FMI FOOD SAFETY CONFERENCE

BALTIMORE -- Consumers expect safe food and retailers have a responsibility to provide it for them. But how do you control something that spends more time out of your store than in? Lecturers at the Food Marketing Institute's Food Safety Conference here said retailers can adopt a number of strategies that increases the safety margin for all parties -- customer, retailer and supplier."The most important

BALTIMORE -- Consumers expect safe food and retailers have a responsibility to provide it for them. But how do you control something that spends more time out of your store than in? Lecturers at the Food Marketing Institute's Food Safety Conference here said retailers can adopt a number of strategies that increases the safety margin for all parties -- customer, retailer and supplier.

"The most important thing that we can do is prepare and sell food that is safe to eat," said Peter Rojek, vice president of environmental health and food safety for A&P, Montvale, N.J. "That's a given. Customers rightfully expect safe food and rely on retailers to provide it."

While food retailers are not the only parties responsible for maintaining the integrity of food through the distribution channel, they are the first place consumers look in the event of an outbreak of foodborne illness.

"The consumer is not going to ask 'Did you check with your supplier about the safety of this meat?"' said co-speaker Jill Hollingsworth, vice president of food safety programs for Washington-based FMI. "They just assume that you have."

She reminded the audience that retailers can only maintain safety levels -- they cannot make products safer.

Hollingsworth used Kentucky Fried Chicken as a good example of how knowing your suppliers is pertinent in the case of an emergency. In August of this year, 30 cases of illness due to E. coli contamination were traced back to coleslaw at quick-service restaurants in the Cincinnati area. Many of the cases had similar characteristics and it was discovered that these people had eaten the coleslaw at several different KFC locations. Luckily, KFC's records pinpointed the origin of every ingredient, and investigators were able to trace the strain back to a farm where cows had gotten loose and trespassed into cabbage crops.

To ensure the safety of the products they are purchasing, many retailers are now requiring their suppliers to have specific food-safety systems in place as a condition of doing business with them. To assist retailers in this effort, FMI, through a joint partnership with Food Distributors International, Falls Church, Va., has developed a vendor-qualification program. It provides suggestions and guidelines for retailers who wish to thoroughly investigate their sources.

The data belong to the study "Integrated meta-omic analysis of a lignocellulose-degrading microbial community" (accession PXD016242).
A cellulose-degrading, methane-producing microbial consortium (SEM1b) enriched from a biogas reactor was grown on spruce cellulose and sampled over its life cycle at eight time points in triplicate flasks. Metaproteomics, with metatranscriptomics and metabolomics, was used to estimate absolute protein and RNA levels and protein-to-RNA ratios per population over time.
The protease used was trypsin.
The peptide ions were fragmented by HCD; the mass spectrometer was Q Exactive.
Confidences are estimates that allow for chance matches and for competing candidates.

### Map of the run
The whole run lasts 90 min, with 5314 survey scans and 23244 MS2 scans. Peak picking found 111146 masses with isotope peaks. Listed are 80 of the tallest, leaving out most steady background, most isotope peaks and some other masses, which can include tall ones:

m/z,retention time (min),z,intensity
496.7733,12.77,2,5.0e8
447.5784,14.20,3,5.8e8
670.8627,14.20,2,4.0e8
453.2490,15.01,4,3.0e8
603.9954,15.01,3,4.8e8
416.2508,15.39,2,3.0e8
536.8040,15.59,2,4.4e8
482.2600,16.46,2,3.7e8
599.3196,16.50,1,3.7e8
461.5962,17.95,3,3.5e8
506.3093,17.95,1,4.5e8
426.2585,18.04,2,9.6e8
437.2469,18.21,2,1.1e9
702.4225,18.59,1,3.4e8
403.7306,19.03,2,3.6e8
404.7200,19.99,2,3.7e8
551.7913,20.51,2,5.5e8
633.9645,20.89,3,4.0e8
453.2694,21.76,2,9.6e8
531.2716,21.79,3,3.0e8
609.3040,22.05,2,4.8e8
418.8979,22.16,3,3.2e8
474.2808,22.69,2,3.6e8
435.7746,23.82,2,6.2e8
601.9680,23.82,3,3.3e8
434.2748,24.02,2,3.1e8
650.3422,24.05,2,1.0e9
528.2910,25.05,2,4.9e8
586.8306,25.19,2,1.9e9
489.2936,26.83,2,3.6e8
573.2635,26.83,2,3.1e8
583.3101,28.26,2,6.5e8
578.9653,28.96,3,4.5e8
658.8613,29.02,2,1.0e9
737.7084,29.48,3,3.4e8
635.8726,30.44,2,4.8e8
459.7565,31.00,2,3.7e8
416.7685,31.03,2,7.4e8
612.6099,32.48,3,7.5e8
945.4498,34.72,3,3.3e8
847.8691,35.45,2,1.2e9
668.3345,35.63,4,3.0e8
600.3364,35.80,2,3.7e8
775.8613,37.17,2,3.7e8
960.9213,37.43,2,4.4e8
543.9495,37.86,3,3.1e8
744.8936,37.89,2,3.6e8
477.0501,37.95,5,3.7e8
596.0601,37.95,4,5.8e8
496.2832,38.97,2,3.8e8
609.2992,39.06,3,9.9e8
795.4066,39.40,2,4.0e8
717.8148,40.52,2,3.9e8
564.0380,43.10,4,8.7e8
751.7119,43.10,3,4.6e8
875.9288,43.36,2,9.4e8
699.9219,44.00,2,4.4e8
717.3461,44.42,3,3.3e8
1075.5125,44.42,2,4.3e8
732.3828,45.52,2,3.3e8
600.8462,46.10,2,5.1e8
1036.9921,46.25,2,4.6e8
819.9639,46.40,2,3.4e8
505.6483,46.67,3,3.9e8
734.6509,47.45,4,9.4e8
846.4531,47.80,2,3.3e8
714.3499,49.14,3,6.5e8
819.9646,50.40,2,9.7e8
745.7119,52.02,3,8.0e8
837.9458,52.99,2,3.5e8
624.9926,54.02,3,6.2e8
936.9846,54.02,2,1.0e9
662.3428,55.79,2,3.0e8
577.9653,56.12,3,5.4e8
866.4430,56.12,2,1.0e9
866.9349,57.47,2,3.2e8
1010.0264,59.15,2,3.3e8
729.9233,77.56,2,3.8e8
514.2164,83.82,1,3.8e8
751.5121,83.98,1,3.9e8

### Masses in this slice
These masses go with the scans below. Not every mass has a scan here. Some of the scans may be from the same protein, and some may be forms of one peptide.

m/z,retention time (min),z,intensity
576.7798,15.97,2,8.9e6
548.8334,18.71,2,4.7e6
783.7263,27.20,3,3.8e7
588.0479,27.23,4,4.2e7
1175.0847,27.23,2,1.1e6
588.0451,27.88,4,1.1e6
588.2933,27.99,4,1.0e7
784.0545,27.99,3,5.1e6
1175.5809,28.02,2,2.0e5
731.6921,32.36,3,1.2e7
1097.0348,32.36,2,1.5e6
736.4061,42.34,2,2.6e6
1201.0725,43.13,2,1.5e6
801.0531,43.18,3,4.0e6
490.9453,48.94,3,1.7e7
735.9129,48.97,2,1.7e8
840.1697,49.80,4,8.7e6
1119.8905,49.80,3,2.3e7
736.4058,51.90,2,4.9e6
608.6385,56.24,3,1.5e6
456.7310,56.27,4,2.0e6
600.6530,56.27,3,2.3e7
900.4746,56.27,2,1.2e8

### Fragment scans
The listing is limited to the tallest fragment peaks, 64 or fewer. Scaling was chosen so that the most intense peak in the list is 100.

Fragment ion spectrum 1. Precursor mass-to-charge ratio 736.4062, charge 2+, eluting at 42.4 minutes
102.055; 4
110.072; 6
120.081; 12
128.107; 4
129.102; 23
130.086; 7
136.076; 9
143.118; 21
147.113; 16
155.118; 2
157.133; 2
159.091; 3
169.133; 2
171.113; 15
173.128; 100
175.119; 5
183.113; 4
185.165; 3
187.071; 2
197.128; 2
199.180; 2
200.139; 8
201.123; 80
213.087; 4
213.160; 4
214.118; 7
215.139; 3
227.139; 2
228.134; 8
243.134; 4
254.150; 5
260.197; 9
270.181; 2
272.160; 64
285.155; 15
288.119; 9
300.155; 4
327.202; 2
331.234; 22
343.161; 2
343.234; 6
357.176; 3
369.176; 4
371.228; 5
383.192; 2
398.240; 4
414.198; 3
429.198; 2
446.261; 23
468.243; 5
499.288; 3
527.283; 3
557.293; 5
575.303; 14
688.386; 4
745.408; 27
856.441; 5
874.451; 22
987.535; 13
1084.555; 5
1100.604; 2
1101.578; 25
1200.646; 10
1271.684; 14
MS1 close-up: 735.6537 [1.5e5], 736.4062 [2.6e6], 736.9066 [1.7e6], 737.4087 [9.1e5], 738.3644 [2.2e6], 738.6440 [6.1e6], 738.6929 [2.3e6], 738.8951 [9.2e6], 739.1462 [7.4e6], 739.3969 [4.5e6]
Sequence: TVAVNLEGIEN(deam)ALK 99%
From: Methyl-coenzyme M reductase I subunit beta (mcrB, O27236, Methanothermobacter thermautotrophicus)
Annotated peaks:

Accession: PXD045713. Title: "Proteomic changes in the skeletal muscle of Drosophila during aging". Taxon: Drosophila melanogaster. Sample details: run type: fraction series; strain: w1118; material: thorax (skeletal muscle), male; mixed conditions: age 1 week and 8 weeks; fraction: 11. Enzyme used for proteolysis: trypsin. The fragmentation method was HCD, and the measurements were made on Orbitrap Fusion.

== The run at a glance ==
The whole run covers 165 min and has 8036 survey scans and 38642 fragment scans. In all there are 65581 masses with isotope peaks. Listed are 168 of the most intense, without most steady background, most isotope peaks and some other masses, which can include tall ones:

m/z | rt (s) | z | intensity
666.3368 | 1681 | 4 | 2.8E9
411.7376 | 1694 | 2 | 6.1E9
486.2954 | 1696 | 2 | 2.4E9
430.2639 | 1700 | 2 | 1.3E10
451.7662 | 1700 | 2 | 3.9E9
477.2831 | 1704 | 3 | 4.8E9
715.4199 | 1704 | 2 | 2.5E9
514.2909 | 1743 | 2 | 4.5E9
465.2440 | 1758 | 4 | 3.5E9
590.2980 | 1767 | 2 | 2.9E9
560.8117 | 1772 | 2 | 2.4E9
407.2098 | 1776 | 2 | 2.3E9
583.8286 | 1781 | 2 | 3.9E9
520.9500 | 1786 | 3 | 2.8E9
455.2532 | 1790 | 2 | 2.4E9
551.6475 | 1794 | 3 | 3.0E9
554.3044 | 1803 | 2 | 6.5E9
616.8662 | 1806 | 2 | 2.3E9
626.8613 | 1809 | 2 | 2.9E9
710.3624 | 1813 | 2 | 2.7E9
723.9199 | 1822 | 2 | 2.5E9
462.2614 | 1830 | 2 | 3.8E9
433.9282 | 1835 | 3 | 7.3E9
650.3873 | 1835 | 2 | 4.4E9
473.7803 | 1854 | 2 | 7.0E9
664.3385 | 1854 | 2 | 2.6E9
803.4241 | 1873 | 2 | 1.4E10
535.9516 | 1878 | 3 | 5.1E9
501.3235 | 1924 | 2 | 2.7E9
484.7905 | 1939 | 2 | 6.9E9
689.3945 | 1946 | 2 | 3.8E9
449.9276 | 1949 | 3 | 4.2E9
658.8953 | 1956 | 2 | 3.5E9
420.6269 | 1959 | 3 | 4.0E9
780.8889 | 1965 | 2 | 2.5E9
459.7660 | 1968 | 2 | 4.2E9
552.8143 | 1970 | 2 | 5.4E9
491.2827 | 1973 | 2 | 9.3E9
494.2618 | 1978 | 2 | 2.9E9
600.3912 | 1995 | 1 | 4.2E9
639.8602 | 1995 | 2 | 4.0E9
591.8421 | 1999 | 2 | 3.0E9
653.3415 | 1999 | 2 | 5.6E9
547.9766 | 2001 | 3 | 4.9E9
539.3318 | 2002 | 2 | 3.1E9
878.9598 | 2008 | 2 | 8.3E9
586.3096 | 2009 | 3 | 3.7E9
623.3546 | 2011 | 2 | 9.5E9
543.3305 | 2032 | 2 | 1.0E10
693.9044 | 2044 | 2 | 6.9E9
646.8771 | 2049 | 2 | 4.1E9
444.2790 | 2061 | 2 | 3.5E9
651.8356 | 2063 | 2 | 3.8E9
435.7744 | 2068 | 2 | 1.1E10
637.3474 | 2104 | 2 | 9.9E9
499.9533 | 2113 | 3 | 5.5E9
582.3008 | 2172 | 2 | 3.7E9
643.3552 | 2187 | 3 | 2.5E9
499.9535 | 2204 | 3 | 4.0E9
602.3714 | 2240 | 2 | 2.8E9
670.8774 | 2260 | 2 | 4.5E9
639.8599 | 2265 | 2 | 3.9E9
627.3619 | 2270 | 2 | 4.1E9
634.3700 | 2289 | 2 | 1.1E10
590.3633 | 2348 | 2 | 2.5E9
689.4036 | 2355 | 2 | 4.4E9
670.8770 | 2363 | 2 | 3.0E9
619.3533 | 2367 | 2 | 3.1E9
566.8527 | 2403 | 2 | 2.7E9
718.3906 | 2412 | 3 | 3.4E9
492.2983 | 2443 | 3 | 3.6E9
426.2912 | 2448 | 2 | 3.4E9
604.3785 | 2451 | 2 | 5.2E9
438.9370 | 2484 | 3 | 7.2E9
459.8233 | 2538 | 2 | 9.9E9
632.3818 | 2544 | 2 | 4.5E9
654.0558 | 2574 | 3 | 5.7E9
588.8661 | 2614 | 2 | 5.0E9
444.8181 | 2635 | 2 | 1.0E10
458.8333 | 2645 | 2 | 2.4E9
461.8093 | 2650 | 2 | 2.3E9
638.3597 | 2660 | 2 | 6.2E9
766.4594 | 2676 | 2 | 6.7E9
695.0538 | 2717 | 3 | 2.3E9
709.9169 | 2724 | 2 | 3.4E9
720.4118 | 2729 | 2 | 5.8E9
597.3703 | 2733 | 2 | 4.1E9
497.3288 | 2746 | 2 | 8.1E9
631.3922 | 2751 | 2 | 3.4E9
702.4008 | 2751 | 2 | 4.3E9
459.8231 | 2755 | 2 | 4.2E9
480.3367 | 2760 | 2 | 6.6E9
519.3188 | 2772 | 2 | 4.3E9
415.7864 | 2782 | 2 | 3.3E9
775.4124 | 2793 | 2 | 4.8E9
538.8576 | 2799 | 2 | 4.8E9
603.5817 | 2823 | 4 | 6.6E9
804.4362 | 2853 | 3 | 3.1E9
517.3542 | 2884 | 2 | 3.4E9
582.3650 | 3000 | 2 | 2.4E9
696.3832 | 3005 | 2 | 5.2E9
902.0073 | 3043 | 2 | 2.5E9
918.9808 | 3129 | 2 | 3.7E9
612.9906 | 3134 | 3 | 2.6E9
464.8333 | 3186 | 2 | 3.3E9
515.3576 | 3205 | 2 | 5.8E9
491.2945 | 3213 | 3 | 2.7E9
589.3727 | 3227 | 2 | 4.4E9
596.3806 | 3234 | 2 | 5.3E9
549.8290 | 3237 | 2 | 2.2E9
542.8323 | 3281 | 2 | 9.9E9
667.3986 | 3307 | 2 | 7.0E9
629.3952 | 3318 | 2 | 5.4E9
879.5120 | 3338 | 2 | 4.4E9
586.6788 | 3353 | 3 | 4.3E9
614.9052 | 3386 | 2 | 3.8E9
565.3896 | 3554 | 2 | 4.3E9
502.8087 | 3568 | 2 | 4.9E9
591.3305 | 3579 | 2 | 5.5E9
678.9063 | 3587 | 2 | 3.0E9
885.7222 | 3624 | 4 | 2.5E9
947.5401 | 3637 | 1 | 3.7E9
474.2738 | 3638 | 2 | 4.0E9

The program consists of five questionnaires covering general vendors, dairy and egg products, produce, meat and poultry, and seafood. Topics covered in each include internal controls, validation programs, third-party audits, transportation and recalls. Questions go into detail about specific points of operation, such as: Do you have any written specifications on incoming materials with regard to the following: Temperature? Grade? Prohibited ingredients? Microbial profile? Pesticide residues?

Hollingsworth said that while these tests may be thorough at present, the ever-changing threats to food safety, as well as retailers' ever-increasing product mix, will require these questions to be constantly updated.

"Just having a produce question may not be enough," she said. "You may need to have several different questions for several kinds of produce."

A & P is currently developing their own supplier-partnership plan which Rojek said is detailed.

"We're looking at risk analysis on every product, with a special focus on perishables," he said. "We're developing food-safety questionnaires and sending them to our suppliers, asking what makes them a safe source."

Rojek said A&P considers such queries vital, though finding the right language is critical, since the idea is to build a spirit of cooperation throughout the supply chain, and not to alienate suppliers.

"We don't want to isolate ourselves from the supplier community," he said. "Food safety should be non-negotiable and we want to work with them to ensure that."

He added they are also looking to develop a training program for their buyers to be sure they understand the "cheaper product is not always the better product."

"One question the suppliers repeatedly ask us is: 'Are you willing to pay extra for these products?"' said Rojek.

"They ask because they watch so many buyers go for the less-expensive product. But safety is worth paying for and we want our buyers to understand that," he said.